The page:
Friday, January 22, 2010

Supreme Court opens the money gates

Christian Science Monitor article "Supreme Court opens the money gates" (January 21st, 2010) argues that the fact that members of Congress limited campaign financing by corporations proves that even they believe that corporate donations to politicians are morally troublesome.
But even members of Congress, whose energy is increasingly diverted to fundraising, have long recognized the potentially corrupting effect that big money can have on them. More than 100 years ago they banned corporations from donating directly to federal candidates.
Government has power to create monopolies, adjust prices, and tax, and wields considerable other anticompetitive powers. It is in the interests of corporations to bribe politicians to benefit them at the cost of consumers. Framed another way, politicians have a franchise with which they accrue the monopoly rents they create for firms through bribes. If a law creates $10 million for a corporation in excess rent, then a politician should be able to gain up to $10 million in bribes, as firms compete for the rent.

Let us imagine that this legislation prevents future competition and allows firms to gain full monopoly rents in the future, rather than politicians. In such a case, long-lived corporations would be willing to pay the full net present value of monopoly profits today. In other words, we might imagine that short-lived politicians one hundred years ago sold their franchise at the expense, not of consumers, who lose the same amount either way, but of future politicians.  The transaction  is displayed graphically below (click to enlarge).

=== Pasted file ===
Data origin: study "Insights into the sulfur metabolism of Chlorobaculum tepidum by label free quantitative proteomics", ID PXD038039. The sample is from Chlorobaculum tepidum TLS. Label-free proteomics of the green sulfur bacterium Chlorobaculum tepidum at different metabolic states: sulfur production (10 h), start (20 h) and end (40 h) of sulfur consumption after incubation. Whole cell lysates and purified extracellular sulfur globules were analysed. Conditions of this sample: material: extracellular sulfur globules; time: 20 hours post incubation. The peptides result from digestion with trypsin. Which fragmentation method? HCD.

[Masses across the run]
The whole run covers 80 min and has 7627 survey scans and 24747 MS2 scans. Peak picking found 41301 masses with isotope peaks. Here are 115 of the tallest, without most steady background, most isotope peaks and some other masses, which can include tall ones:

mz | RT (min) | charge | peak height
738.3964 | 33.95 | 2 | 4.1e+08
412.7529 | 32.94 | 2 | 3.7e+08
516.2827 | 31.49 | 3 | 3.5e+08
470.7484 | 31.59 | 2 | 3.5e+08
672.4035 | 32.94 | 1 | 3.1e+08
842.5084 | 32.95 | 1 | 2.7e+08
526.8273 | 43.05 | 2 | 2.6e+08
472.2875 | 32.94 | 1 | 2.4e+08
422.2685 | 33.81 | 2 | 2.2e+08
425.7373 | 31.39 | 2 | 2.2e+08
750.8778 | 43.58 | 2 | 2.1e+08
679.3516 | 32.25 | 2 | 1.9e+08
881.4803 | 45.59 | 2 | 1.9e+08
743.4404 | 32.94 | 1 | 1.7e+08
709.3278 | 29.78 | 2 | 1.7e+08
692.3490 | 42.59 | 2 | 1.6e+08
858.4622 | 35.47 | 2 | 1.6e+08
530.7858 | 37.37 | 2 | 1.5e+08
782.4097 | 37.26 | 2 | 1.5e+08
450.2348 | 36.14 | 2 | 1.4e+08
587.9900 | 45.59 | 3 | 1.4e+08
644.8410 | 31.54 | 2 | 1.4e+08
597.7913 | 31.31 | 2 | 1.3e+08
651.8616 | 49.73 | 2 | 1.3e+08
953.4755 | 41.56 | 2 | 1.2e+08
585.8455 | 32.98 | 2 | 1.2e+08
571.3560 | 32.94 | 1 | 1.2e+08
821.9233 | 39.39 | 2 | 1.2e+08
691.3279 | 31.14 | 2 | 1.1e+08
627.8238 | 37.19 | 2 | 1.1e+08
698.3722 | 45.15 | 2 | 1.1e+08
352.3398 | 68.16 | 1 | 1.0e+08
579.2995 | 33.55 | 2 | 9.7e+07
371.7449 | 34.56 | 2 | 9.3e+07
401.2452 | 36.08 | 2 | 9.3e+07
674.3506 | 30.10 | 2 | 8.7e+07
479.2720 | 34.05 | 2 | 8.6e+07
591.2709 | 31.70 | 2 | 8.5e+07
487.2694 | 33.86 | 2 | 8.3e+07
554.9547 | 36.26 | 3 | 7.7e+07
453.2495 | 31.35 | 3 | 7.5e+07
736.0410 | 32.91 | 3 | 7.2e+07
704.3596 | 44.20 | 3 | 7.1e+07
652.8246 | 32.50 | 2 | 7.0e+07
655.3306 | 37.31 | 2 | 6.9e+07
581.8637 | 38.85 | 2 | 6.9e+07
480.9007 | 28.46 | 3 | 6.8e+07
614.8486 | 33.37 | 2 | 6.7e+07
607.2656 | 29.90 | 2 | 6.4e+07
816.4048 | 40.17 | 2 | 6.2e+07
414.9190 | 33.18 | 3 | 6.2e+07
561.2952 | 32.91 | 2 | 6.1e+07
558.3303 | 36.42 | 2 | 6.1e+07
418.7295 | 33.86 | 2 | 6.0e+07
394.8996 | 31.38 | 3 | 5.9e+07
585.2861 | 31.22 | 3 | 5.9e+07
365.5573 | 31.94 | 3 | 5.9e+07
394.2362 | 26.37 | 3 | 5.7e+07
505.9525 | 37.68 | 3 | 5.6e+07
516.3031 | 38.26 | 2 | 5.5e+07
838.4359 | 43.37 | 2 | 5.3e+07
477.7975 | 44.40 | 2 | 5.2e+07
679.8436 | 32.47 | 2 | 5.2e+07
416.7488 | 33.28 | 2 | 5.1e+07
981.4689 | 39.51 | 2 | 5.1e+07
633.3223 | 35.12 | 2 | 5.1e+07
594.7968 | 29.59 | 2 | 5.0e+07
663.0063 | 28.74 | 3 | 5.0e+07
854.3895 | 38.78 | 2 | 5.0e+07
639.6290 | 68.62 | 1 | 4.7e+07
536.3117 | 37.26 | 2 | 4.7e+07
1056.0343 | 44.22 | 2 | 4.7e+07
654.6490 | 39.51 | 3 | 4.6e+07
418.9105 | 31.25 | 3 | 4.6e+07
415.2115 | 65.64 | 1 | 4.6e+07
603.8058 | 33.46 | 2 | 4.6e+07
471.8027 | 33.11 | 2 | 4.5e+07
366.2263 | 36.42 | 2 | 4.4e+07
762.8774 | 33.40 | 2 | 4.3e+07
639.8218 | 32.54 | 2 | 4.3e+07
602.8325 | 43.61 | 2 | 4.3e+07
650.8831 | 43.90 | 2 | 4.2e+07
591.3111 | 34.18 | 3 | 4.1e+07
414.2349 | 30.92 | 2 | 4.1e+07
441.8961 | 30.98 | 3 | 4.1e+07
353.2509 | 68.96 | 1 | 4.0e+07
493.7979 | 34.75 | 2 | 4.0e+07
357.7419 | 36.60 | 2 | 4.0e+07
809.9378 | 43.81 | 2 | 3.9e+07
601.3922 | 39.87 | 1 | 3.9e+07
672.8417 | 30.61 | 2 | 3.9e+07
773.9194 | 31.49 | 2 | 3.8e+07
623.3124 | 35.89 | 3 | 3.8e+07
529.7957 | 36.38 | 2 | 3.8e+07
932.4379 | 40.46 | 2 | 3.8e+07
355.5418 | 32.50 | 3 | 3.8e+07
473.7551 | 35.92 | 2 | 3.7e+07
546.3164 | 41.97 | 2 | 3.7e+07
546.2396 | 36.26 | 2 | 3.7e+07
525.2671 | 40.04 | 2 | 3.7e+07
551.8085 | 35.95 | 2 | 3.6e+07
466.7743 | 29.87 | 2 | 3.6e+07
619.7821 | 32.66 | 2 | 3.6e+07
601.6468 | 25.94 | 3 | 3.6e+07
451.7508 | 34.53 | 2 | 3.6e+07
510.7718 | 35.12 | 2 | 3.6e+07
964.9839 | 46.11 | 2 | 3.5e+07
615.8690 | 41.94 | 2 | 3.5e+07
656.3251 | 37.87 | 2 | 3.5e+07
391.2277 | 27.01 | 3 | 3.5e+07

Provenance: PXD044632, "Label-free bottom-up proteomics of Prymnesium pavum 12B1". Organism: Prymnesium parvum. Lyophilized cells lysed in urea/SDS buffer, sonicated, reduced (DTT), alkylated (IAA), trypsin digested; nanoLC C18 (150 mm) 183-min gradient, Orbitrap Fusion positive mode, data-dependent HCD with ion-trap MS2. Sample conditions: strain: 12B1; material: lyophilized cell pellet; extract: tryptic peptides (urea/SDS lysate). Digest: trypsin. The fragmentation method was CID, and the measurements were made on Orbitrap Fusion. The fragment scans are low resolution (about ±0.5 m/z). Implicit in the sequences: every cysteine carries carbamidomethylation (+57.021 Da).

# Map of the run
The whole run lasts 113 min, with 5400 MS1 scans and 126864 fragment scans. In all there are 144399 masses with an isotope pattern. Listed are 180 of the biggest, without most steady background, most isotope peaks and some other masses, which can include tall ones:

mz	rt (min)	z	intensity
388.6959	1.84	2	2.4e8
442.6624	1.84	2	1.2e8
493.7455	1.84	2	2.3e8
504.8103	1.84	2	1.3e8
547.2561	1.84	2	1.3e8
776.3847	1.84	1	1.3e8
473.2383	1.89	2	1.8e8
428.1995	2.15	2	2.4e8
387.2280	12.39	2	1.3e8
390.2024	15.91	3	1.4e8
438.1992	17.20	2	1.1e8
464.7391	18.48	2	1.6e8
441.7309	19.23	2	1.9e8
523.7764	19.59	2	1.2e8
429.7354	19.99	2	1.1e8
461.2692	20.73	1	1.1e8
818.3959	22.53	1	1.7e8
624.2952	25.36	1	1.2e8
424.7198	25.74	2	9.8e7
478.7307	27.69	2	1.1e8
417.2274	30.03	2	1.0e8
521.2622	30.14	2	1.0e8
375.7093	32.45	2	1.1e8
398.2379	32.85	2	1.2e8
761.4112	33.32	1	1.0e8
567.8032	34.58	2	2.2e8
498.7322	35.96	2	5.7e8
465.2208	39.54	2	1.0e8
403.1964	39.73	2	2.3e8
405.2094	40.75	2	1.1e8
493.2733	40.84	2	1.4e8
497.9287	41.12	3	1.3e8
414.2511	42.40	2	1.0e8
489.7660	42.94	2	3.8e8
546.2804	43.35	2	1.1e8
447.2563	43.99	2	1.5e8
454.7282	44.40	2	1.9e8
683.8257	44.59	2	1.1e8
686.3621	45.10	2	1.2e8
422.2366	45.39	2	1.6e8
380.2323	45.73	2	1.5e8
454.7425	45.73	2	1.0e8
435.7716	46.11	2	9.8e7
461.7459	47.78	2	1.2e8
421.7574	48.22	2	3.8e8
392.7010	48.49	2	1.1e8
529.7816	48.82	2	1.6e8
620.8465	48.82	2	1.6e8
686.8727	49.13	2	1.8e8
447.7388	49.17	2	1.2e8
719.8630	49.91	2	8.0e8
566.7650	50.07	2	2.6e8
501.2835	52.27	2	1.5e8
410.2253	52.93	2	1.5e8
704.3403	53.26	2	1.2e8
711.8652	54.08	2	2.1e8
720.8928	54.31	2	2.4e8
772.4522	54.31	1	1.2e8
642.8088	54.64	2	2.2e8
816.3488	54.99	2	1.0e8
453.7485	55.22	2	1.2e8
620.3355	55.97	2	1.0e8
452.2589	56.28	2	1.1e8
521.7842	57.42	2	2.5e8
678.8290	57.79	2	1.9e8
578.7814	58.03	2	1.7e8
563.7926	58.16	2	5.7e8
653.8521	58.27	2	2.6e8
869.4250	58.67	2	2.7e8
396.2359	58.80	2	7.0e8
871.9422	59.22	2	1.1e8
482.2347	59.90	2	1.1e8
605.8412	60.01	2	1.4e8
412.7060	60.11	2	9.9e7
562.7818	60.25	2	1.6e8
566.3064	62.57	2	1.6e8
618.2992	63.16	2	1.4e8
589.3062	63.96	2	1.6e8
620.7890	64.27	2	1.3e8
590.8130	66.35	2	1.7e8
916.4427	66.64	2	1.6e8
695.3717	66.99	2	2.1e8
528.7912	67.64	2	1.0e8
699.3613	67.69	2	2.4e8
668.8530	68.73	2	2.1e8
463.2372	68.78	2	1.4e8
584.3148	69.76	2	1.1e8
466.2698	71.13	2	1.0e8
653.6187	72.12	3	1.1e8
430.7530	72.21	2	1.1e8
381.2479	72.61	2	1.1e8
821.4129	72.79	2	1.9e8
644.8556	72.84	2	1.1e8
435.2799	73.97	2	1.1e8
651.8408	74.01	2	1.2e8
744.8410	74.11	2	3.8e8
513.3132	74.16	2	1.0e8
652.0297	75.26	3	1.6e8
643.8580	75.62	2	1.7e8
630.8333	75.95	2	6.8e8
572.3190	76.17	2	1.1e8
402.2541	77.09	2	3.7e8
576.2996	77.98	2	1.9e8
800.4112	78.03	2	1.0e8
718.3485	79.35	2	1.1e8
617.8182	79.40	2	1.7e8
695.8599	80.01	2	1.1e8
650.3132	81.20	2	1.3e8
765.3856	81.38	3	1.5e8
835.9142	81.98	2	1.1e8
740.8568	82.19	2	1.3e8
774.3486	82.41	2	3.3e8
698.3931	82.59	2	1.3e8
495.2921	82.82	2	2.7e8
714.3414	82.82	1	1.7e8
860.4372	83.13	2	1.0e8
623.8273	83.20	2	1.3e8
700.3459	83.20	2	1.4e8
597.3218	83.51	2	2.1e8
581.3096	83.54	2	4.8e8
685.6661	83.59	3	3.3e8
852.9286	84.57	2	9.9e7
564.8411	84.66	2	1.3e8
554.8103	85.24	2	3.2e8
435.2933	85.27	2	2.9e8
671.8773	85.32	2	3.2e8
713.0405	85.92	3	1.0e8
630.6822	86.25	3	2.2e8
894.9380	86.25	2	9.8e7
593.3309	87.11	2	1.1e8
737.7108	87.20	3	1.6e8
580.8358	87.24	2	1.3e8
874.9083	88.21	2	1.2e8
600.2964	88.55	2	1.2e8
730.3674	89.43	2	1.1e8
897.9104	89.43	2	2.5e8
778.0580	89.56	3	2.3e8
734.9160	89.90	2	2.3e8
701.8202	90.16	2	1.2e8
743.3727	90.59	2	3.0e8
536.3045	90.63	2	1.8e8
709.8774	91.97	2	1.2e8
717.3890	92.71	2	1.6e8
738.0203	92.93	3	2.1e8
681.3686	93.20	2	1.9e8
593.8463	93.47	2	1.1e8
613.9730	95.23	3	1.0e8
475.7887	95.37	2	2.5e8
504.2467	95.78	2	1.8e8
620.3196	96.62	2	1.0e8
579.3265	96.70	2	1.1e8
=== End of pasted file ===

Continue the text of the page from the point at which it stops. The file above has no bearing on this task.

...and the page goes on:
Just because politicians banned their future selves from doing something does not mean that they thought it immoral--it can simply be them selling their franchise for donations today.


  1. The suppression of corporate and individual campaign contributions by politicians has another important effect. Incumbents already have name recognition that newcomers have to purchase with time and money. Incumbents are already connected to donors and doubtless have a lesser cost of capital in raising money compared to newcomers. The raising of barriers to campaign contribution has a differential effect benefitting incumbents. Consider the extreme case where no campaign contributions were allowed and there was no government financing - in that case no challenger could possibly get the name recognition and raise the money required to forward their message. Moving from that zero state of campaign contributions the same pattern pertains with more limited amounts of all owed contributions. Eventually with high enough limits the differential advantage of incumbency may make some asymptotic approach towards zero. We should allow unlimited contributions in all cases to facilitate truly competitive elections. On another level, the Supreme Court was absolutely correct in removing the limits on corporate free speech. The Congress does not have the right to abridge the freedom of speech. Period. End of story. Speech should be free. Let all ideas be forwarded and let the voters choose among them.

  2. It's not clear to corrections that your limiting argument holds along the full support of donation caps. We can easily imagine a scenario in which incumbents do well with no donations or all donations, but do poorly with capped donations.

    Indeed, Steven Levitt, in "Using Repeat Challengers to Estimate the Effect of Campaign Spending on Election Outcomes in the U.S. House" (Journal of Political Economy, 1994) found that campaign spending limits appear to be socially desirable, though public financing did not. Generally, incumbents are able to spend their time accumulating a vastly larger "war chest" than challengers.